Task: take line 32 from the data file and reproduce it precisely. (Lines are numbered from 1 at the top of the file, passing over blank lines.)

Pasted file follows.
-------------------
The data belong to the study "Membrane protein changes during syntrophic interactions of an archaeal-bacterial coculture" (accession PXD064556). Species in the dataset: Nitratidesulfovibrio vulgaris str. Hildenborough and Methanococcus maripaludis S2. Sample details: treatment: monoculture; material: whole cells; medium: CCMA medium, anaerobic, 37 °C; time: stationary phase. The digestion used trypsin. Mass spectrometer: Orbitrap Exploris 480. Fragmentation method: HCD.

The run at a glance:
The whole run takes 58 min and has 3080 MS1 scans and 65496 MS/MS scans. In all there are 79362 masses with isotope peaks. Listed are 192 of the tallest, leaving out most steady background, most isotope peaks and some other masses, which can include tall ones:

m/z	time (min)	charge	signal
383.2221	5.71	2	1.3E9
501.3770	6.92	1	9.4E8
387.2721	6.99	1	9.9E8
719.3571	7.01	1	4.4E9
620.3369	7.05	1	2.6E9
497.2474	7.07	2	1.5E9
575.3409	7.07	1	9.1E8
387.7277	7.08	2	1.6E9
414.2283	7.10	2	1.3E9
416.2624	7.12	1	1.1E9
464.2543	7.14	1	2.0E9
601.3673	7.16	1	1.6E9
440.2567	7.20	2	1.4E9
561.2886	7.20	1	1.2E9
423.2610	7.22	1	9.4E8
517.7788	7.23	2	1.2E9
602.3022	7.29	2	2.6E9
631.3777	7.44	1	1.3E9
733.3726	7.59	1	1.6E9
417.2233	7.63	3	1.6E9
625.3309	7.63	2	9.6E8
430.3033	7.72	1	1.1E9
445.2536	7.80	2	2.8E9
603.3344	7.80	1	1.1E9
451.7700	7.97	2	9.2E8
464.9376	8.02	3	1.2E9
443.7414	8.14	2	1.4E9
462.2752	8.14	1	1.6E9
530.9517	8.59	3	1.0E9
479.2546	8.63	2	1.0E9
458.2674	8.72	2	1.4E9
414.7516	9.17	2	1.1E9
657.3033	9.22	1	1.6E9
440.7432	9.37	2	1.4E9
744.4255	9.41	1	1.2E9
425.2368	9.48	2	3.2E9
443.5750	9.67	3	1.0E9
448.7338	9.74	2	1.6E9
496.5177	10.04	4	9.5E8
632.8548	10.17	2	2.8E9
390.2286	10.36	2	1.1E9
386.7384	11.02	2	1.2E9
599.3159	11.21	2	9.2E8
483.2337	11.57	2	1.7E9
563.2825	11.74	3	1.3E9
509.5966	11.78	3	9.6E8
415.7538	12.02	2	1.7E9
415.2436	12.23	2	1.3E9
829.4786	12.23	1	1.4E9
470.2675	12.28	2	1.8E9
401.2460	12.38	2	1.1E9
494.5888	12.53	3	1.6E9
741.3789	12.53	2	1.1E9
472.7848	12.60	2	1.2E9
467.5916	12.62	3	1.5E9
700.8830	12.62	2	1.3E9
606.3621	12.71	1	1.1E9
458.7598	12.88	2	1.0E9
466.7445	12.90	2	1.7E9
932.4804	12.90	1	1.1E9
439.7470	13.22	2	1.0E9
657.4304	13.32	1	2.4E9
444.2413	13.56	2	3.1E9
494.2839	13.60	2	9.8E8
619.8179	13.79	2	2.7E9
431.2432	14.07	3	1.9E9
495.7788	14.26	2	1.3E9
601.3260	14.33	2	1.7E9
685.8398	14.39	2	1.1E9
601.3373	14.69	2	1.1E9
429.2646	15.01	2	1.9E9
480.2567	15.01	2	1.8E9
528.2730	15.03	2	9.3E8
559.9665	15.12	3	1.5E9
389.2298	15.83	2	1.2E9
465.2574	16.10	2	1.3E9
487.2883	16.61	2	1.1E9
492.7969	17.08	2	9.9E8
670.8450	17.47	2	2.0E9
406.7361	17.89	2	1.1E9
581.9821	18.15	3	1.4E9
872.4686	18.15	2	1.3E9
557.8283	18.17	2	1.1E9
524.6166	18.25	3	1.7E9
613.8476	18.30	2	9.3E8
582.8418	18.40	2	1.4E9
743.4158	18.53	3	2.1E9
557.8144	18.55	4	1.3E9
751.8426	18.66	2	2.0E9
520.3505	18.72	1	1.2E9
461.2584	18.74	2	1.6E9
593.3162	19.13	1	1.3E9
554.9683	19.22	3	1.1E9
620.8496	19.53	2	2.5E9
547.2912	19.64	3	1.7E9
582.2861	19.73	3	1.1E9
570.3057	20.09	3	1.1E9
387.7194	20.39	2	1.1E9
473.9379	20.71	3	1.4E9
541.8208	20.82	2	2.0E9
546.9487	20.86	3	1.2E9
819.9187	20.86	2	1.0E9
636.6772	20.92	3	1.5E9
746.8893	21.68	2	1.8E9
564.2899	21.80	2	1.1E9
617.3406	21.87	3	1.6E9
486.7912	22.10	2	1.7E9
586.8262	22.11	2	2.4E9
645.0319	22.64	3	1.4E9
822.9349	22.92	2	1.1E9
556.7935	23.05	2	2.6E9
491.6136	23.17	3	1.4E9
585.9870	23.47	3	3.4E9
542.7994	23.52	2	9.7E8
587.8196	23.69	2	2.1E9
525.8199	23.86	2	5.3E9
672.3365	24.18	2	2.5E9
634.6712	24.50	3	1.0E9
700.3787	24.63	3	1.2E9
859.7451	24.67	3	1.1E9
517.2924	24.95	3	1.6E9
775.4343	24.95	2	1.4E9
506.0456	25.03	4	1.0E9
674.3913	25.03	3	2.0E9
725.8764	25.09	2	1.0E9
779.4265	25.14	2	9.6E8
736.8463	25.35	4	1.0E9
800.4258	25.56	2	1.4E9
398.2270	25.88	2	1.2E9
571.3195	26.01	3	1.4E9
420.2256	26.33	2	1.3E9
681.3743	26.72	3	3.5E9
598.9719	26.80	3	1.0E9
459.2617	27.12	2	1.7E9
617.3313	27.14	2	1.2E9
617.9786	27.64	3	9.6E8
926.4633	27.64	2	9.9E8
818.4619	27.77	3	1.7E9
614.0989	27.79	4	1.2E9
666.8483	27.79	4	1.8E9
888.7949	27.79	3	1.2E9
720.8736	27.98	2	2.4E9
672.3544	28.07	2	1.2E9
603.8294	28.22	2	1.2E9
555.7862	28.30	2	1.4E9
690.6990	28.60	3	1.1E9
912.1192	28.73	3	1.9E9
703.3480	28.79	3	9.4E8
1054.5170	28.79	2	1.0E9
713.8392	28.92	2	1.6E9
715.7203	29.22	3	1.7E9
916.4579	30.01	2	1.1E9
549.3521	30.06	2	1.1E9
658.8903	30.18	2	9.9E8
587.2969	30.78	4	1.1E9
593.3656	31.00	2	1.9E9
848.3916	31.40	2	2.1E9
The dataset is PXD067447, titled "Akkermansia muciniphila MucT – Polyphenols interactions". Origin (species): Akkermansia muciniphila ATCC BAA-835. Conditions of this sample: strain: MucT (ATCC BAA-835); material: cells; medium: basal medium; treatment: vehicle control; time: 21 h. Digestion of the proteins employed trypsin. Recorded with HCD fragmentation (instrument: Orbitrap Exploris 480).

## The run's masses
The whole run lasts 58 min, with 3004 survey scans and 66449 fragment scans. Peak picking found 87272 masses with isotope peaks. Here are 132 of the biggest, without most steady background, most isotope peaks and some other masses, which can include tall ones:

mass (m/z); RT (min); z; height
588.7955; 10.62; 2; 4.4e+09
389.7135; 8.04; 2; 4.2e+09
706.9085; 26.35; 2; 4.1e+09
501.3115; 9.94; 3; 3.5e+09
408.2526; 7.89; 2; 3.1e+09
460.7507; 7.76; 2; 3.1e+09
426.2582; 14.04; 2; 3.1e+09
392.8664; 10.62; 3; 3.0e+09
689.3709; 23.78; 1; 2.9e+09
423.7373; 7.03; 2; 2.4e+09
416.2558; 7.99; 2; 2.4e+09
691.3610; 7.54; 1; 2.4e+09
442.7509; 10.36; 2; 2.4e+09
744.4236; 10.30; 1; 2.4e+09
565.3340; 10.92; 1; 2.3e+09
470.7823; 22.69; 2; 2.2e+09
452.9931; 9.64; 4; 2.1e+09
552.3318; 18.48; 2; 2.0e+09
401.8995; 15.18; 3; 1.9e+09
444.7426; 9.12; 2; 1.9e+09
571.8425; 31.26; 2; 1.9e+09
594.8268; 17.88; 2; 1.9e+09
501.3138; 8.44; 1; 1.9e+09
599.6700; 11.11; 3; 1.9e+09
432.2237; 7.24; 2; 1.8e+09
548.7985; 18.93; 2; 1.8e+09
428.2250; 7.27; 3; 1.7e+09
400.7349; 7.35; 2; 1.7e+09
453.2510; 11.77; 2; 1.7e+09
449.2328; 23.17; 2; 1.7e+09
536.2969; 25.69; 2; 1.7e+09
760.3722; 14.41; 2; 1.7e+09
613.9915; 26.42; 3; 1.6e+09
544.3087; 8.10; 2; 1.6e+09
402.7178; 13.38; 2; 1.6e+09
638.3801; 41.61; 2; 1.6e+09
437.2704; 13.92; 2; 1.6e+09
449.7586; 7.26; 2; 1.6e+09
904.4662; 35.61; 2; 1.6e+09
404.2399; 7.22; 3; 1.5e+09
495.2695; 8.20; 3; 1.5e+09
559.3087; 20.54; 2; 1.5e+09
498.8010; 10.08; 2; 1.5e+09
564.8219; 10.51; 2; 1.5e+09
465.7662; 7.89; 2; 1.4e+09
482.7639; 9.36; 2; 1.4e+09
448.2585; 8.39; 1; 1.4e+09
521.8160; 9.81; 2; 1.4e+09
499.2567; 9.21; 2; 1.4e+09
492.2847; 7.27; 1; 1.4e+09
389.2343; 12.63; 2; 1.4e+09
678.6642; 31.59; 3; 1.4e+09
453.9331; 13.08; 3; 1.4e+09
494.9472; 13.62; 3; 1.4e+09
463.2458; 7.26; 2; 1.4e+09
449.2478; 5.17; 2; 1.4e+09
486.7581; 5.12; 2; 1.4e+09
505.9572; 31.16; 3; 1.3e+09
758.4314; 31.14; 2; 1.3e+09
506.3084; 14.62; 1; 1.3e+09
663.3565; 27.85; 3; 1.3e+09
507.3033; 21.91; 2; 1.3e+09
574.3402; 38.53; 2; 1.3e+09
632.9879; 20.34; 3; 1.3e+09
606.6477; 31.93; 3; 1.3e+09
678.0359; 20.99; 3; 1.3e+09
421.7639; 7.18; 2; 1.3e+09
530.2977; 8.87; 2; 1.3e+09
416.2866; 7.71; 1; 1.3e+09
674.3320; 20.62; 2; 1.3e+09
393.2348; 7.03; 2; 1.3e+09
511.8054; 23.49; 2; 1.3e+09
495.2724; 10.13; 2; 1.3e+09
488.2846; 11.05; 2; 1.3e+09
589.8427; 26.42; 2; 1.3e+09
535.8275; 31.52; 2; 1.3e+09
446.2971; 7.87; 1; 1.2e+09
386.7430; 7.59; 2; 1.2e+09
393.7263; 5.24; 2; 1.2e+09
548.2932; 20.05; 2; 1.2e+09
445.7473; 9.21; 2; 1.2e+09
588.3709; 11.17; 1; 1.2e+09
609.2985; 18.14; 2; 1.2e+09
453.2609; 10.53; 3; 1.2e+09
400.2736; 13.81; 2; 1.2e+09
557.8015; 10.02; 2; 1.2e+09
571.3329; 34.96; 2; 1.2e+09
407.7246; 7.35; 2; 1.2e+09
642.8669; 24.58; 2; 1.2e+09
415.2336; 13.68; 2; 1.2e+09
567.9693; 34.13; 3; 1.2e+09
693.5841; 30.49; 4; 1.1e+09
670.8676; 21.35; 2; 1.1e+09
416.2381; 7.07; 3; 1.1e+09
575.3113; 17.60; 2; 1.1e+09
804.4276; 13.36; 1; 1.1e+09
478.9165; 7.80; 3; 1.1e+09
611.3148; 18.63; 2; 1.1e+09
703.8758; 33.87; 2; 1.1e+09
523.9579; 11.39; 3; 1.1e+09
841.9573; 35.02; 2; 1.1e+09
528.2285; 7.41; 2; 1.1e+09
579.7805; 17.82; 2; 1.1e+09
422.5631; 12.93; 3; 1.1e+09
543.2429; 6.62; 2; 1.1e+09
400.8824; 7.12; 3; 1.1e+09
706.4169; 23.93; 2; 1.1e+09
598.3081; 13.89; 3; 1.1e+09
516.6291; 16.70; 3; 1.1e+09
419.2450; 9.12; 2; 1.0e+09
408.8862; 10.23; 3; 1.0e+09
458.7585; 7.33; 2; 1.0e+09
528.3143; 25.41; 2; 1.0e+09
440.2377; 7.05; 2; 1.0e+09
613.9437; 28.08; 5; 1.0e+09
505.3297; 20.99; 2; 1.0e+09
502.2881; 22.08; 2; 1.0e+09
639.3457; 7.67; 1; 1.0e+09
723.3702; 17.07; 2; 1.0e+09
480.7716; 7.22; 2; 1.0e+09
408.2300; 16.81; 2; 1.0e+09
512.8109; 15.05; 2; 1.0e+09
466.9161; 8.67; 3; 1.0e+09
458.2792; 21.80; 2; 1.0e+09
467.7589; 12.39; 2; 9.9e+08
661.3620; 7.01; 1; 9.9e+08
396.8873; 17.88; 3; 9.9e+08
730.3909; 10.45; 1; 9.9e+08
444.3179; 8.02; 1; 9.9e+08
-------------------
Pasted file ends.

462.2752	8.14	1	1.6E9